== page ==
Tom Derry: Agreeing that a ‘frozen middle’ can exist in any organisation, Tom noted that leaders need to be able to make hard calls and make the necessary change needed to deliver.

Ever one of the most passionate procurement pros we’ve come, Helen MacKenzie asked: Are there enough Good News Stories about Procurement? Procurious loved Helen’s suggestion that perhaps we need a book, a movie, a TV-series about a Procurement Super Hero!

Wanting to know if these procurement issues are unique to procurement, Lance Younger asked: Is every function facing the same challenges as Procurement with respect to talent?

In response, Lucy Harding believes talent remains an issue for every part of the business but a rod we have made for our own backs: “We’ve created silos, and judge people on depth of vertical knowledge – creating narrow but deep skills.”

Adding: “We must challenge the notion that Procurement is a career cul-de-sac,” – a point widely picked up by Twitter.

Speaking on behalf of the professional association, Tom Derry believes that over any other function, Procurement has one unique advantage: We understand the upstream demand, the supplier, the structure of our industry, our market place – so if we capitalise on that and prepare to become GM of the business, or remain functional managers only – to our detriment.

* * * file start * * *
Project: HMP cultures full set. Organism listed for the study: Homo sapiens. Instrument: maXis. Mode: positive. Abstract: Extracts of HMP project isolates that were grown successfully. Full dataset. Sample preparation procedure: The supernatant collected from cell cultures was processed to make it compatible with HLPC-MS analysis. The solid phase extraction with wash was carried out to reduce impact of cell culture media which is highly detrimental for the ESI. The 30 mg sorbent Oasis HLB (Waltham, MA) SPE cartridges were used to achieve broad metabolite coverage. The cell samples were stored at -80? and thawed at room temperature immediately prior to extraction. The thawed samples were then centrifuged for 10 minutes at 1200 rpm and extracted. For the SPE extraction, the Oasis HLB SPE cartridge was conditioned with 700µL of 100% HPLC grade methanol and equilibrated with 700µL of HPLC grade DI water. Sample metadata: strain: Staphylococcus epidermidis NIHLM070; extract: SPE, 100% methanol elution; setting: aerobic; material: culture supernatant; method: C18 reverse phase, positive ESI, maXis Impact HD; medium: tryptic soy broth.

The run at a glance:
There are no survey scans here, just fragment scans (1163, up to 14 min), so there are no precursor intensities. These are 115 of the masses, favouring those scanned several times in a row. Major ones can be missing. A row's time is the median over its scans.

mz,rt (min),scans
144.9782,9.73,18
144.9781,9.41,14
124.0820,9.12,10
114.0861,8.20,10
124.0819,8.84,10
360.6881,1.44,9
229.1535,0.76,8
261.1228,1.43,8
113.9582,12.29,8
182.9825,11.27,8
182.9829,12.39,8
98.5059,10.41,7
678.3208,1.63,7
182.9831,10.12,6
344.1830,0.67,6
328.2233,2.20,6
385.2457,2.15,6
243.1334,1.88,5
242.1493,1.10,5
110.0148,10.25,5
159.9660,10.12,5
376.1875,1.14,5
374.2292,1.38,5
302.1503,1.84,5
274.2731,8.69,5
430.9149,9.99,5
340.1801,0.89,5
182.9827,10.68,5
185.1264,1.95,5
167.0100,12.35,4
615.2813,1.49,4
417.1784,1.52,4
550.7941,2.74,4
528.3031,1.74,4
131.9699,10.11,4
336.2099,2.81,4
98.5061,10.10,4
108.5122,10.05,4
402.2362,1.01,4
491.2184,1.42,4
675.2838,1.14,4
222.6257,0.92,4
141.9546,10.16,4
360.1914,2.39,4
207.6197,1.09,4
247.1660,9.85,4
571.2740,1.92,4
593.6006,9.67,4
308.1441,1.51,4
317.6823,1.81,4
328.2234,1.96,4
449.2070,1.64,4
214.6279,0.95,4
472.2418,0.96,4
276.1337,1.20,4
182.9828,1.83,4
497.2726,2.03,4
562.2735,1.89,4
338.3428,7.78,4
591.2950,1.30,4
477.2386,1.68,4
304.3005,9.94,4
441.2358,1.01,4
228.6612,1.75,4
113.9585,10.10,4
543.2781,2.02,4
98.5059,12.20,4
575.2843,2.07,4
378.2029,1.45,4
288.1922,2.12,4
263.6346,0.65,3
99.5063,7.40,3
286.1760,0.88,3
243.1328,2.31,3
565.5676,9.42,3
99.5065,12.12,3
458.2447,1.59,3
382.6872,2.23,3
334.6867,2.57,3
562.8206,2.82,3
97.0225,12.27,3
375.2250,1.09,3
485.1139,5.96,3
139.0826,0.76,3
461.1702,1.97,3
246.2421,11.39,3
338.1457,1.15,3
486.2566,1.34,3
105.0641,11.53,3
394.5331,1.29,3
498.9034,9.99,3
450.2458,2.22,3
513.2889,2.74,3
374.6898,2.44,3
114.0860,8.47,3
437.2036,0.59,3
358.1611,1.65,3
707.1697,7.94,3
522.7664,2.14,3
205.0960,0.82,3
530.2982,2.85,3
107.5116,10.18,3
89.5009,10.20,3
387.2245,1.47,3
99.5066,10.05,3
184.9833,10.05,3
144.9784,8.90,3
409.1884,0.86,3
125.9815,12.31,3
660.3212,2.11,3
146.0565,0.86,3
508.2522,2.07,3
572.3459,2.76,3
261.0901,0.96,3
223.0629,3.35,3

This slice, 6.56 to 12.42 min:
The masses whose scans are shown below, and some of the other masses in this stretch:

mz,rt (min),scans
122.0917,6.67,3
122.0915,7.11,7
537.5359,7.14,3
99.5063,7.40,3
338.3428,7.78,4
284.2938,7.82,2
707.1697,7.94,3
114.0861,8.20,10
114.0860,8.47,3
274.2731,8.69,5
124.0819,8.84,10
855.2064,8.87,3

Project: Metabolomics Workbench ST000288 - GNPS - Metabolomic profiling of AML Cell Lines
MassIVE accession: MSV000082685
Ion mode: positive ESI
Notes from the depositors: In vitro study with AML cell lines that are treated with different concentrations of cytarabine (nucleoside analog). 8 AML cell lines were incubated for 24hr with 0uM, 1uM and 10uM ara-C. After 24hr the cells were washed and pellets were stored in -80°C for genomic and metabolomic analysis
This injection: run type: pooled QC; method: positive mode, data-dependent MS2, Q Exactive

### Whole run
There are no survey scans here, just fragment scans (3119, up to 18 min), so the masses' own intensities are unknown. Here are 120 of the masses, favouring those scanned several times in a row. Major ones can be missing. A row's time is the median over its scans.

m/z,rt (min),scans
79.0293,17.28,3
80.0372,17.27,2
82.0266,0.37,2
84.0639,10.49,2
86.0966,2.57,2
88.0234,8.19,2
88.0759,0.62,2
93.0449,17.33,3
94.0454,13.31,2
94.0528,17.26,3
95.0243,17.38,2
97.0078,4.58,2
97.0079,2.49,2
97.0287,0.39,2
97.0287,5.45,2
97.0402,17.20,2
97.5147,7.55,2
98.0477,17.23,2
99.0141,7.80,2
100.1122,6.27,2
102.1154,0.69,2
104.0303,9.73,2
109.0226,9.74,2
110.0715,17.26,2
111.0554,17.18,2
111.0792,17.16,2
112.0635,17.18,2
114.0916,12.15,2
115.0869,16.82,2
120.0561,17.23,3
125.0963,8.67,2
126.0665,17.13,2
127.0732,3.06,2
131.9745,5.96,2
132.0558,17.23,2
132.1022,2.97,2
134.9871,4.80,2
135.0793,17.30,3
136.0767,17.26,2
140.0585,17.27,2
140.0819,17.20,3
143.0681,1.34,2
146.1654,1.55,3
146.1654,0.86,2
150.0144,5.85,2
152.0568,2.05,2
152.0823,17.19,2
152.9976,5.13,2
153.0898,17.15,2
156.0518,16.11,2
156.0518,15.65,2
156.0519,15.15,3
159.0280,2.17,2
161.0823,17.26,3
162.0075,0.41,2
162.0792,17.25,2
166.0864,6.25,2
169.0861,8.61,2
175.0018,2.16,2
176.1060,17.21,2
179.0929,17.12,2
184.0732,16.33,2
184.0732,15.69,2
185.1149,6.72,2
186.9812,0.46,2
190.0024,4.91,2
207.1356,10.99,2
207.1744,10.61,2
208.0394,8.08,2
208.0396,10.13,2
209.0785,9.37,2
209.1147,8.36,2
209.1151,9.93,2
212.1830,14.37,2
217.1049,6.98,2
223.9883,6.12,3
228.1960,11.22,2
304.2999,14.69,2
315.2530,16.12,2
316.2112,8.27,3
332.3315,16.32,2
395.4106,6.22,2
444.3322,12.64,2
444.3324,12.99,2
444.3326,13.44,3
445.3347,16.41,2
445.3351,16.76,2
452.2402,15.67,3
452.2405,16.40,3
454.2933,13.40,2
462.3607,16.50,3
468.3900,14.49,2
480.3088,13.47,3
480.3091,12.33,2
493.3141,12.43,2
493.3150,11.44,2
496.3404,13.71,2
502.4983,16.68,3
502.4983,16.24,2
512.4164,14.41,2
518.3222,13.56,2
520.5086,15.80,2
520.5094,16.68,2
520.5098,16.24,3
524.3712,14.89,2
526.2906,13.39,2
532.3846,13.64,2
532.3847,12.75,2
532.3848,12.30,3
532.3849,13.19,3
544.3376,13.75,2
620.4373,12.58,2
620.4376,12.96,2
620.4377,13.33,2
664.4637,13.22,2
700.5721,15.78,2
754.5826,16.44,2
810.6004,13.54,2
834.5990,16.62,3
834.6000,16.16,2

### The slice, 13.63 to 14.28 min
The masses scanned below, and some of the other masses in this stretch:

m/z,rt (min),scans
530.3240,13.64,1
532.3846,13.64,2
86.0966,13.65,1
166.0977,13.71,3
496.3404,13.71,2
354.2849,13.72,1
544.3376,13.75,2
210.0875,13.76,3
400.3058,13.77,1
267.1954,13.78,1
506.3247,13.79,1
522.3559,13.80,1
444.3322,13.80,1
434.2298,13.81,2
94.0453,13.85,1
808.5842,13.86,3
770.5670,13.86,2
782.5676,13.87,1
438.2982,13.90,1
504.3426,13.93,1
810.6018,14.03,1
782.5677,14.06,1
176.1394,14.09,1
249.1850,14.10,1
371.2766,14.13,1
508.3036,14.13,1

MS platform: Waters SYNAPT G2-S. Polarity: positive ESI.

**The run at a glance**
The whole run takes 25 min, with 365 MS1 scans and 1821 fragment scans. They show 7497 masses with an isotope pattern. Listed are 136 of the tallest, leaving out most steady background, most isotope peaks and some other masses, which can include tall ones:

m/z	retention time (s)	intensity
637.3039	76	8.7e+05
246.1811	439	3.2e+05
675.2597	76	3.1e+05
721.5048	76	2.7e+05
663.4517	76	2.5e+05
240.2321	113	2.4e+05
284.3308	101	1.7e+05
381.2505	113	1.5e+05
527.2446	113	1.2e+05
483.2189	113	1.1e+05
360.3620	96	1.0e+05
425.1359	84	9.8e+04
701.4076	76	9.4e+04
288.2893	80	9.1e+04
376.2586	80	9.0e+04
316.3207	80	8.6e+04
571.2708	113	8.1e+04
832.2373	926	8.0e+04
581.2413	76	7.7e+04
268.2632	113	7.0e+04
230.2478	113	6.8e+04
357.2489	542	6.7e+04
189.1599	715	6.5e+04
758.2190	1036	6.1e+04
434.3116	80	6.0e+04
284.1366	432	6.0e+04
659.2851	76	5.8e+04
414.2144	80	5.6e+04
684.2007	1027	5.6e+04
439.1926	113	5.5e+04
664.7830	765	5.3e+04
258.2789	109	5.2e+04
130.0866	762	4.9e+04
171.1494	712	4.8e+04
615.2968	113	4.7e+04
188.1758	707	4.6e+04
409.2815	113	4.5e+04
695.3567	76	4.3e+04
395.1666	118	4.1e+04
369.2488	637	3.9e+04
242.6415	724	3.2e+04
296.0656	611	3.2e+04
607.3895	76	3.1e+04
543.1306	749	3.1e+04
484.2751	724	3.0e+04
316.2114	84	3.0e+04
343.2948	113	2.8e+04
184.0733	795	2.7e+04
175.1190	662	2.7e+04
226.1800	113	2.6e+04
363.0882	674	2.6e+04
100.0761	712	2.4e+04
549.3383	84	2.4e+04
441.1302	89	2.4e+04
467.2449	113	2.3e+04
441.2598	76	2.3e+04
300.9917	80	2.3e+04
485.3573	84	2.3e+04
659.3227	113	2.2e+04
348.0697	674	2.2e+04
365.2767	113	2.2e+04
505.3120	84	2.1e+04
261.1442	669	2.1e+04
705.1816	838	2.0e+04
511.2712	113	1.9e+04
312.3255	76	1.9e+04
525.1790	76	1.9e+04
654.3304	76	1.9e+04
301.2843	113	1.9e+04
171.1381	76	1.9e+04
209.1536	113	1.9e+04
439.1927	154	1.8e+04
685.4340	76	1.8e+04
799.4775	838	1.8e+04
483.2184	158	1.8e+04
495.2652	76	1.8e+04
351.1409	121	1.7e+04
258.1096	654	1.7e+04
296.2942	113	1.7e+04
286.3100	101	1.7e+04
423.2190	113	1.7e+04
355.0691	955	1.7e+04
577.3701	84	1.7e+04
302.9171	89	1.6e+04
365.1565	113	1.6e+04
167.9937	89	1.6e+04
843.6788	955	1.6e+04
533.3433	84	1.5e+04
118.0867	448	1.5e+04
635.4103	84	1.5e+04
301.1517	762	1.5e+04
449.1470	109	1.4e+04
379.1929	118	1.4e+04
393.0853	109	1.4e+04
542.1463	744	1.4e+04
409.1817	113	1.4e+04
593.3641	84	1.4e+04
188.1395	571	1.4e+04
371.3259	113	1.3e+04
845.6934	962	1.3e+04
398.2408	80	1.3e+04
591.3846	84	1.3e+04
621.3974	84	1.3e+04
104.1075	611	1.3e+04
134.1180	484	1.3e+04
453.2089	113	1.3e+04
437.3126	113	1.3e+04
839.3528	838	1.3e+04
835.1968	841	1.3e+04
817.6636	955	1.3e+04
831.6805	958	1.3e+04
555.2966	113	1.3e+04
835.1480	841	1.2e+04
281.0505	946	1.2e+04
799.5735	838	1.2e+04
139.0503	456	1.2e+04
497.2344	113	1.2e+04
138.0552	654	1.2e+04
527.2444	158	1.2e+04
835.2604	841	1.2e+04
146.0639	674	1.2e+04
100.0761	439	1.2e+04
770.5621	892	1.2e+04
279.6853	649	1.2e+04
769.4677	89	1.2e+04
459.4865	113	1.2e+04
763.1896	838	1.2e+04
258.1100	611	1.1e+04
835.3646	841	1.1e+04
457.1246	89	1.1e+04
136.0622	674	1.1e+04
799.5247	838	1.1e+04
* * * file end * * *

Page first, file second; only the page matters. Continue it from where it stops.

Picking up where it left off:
And always delightfully controversial, Peter Smith, SpendMattersUK asked: So why is it still headline news when a CPO becomes CEO?

A good point neatly dealt with by Tom Derry: “That’s true but I believe things are shifting. Today, businesses compete on basis of their supply chains, and so I think we will see more examples of CPOs making the shift to the top job.”

Leveraging the Power of The Crowd

Fresh from my 15 minutes of fame in the Big Ideas film booth, here’s the gist of my Big Ideas video challenge (coming to Procurious soon!) about leveraging the power of the crowd.

Delivering innovation is top of the CEO’s growth agenda. Developing a creative culture, one in which ideas can be offered without fear and allowed to fail fast, is critical to this. But what tangible actions can we take to create this kind of culture? And how to distinguish between the ideas that bomb, and the ideas that pay?